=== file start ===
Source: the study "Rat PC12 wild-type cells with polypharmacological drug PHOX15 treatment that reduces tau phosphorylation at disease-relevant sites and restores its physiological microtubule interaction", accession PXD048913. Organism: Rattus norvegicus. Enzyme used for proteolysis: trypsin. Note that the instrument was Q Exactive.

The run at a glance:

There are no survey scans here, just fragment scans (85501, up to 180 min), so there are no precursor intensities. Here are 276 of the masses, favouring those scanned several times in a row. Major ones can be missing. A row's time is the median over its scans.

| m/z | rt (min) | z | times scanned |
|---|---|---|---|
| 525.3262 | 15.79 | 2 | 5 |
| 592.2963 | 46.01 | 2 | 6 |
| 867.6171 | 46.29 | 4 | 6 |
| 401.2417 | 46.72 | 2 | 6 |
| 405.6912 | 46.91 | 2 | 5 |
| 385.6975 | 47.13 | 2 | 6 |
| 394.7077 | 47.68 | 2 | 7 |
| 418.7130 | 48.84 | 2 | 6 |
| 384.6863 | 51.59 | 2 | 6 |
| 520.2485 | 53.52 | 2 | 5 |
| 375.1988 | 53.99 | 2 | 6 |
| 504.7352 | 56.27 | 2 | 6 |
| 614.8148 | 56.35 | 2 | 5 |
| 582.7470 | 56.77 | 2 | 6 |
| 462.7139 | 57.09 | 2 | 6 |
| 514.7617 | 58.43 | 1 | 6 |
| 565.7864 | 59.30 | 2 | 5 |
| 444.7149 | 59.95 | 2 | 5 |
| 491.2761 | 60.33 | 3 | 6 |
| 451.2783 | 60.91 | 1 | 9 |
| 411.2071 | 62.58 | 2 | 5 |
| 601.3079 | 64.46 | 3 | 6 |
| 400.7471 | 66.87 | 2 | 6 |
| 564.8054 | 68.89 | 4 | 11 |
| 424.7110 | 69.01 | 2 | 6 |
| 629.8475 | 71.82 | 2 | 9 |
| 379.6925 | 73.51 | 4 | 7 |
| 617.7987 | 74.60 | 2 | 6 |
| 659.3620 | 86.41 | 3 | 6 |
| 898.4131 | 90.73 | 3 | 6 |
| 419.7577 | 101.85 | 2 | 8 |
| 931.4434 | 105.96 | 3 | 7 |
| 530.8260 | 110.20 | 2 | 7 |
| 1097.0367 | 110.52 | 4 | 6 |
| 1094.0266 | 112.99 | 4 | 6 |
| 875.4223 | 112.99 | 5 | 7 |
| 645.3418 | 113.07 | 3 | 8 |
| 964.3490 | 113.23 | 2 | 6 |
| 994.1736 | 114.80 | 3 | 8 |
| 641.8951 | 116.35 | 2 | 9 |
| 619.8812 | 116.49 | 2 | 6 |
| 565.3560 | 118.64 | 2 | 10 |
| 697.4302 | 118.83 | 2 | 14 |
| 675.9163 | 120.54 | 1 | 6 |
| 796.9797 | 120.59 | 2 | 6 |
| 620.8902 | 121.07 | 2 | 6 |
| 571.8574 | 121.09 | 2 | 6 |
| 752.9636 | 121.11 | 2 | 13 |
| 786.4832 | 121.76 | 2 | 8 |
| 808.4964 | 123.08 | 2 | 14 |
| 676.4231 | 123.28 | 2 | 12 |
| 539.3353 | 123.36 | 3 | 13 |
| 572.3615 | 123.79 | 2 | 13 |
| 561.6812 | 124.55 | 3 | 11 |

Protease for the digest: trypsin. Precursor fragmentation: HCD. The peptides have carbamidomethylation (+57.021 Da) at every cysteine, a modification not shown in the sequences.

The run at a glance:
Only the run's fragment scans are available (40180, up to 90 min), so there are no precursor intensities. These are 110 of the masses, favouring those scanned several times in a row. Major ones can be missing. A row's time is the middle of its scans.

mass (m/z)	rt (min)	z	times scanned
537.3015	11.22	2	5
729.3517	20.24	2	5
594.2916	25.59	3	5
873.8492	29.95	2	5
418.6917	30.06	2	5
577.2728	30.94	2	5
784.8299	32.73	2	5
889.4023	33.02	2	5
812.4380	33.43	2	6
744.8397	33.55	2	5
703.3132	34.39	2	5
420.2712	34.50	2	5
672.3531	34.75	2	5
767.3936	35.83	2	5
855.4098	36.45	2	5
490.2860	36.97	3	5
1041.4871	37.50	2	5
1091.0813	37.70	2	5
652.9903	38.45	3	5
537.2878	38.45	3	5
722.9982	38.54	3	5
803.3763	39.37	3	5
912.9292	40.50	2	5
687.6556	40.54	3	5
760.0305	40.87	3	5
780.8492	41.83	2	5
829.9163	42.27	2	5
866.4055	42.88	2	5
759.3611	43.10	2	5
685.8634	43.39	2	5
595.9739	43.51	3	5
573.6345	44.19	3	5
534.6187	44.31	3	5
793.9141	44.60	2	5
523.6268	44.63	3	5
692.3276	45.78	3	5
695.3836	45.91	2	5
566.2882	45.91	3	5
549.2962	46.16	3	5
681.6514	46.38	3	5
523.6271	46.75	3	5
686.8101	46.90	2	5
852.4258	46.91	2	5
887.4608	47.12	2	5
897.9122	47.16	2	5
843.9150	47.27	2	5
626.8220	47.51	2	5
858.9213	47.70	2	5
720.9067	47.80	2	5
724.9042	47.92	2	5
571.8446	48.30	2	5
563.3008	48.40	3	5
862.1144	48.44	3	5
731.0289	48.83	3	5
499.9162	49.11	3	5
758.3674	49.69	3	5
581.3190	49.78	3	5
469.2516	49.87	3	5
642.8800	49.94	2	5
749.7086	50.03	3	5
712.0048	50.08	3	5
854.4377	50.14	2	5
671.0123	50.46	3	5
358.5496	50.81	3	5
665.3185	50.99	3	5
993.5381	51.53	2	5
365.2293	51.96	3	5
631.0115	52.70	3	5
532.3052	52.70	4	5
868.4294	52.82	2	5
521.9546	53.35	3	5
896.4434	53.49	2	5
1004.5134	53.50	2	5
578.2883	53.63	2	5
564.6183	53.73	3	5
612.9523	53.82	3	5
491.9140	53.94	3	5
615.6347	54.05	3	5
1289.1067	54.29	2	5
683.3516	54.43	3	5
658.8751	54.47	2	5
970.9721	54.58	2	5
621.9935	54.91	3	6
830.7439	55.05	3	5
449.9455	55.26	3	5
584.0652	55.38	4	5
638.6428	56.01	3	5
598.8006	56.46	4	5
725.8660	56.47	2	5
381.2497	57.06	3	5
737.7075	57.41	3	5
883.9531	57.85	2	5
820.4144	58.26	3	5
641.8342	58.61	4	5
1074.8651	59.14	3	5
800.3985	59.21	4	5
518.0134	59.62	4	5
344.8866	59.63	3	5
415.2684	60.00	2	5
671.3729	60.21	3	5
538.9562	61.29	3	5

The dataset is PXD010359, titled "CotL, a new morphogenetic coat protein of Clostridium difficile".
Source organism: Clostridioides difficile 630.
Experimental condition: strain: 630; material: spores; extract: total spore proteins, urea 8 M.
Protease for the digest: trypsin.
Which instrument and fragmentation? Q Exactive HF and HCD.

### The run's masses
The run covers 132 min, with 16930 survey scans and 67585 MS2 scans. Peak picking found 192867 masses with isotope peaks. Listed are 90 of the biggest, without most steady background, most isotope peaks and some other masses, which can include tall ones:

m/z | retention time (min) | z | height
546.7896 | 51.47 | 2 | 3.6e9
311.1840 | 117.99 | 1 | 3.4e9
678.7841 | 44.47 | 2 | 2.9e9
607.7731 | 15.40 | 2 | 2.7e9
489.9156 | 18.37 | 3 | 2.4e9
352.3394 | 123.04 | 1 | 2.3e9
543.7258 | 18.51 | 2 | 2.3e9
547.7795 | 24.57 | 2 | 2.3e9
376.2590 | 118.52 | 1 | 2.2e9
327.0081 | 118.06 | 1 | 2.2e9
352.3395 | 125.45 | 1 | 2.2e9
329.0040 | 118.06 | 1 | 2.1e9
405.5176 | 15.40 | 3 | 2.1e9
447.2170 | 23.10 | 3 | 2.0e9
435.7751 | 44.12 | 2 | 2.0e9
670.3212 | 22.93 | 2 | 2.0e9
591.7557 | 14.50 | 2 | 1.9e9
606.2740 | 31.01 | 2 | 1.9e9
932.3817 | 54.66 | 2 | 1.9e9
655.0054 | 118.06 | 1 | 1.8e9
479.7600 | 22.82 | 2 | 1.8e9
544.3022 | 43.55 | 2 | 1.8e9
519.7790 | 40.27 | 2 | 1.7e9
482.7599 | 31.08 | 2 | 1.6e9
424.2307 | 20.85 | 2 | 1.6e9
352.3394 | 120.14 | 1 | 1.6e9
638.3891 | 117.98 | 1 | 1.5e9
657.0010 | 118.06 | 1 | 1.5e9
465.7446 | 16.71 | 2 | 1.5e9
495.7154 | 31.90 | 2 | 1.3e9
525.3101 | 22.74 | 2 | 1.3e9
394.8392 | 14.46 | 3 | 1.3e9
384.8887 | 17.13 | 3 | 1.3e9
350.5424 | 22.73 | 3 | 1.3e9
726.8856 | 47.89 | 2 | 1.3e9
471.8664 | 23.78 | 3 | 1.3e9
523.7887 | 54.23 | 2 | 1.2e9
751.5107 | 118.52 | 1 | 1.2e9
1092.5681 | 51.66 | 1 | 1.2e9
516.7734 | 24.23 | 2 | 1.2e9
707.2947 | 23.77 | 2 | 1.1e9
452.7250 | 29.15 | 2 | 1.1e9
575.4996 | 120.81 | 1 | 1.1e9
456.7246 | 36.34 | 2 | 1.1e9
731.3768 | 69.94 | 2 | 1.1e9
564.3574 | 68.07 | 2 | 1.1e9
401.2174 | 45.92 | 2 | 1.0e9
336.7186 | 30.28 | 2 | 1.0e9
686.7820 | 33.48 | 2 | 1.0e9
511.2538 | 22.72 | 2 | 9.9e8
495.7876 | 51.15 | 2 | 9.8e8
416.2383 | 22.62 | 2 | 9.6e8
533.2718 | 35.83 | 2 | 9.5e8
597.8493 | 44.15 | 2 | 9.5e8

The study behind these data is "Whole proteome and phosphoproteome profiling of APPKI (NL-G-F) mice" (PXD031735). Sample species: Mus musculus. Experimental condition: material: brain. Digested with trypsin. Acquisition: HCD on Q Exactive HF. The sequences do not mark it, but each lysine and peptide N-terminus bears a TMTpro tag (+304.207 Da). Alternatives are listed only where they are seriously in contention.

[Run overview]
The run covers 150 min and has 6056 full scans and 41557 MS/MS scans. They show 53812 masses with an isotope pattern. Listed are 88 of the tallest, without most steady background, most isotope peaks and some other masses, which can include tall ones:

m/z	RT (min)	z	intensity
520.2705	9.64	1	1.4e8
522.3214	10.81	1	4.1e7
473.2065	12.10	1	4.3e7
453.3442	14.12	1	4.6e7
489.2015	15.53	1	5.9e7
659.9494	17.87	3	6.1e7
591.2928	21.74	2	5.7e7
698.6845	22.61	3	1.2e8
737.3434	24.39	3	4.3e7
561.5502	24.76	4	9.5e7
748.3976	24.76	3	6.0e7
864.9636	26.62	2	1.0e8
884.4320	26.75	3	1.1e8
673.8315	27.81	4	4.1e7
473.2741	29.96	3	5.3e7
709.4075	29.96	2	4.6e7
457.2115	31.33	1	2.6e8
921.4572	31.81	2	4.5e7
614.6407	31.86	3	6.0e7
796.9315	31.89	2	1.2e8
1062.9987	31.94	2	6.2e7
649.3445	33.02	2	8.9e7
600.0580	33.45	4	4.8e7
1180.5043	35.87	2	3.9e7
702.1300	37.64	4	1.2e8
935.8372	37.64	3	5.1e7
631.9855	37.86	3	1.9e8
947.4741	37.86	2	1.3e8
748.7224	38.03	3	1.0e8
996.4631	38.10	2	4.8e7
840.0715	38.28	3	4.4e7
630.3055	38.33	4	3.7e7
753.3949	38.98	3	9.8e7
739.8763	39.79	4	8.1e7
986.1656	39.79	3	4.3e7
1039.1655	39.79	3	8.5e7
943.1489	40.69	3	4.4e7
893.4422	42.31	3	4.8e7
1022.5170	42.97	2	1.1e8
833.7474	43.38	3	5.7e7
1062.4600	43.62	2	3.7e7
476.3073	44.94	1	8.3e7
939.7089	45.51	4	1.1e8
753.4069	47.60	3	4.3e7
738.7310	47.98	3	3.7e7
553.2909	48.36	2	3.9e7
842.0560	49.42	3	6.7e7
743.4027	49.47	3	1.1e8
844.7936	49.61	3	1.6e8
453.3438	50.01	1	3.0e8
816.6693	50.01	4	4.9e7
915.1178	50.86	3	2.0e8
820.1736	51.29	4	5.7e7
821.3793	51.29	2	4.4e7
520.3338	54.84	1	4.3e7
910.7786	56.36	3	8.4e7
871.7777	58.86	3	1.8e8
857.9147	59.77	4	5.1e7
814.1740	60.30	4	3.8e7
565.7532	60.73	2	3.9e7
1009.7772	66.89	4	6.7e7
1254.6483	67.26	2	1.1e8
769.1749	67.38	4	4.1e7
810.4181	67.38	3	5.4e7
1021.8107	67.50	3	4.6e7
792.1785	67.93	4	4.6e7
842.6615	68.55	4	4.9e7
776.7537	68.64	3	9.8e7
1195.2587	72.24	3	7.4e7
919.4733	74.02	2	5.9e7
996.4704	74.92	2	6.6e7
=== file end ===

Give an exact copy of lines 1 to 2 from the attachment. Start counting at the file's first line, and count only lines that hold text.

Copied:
Source: the study "Rat PC12 wild-type cells with polypharmacological drug PHOX15 treatment that reduces tau phosphorylation at disease-relevant sites and restores its physiological microtubule interaction", accession PXD048913. Organism: Rattus norvegicus. Enzyme used for proteolysis: trypsin. Note that the instrument was Q Exactive.

The run at a glance: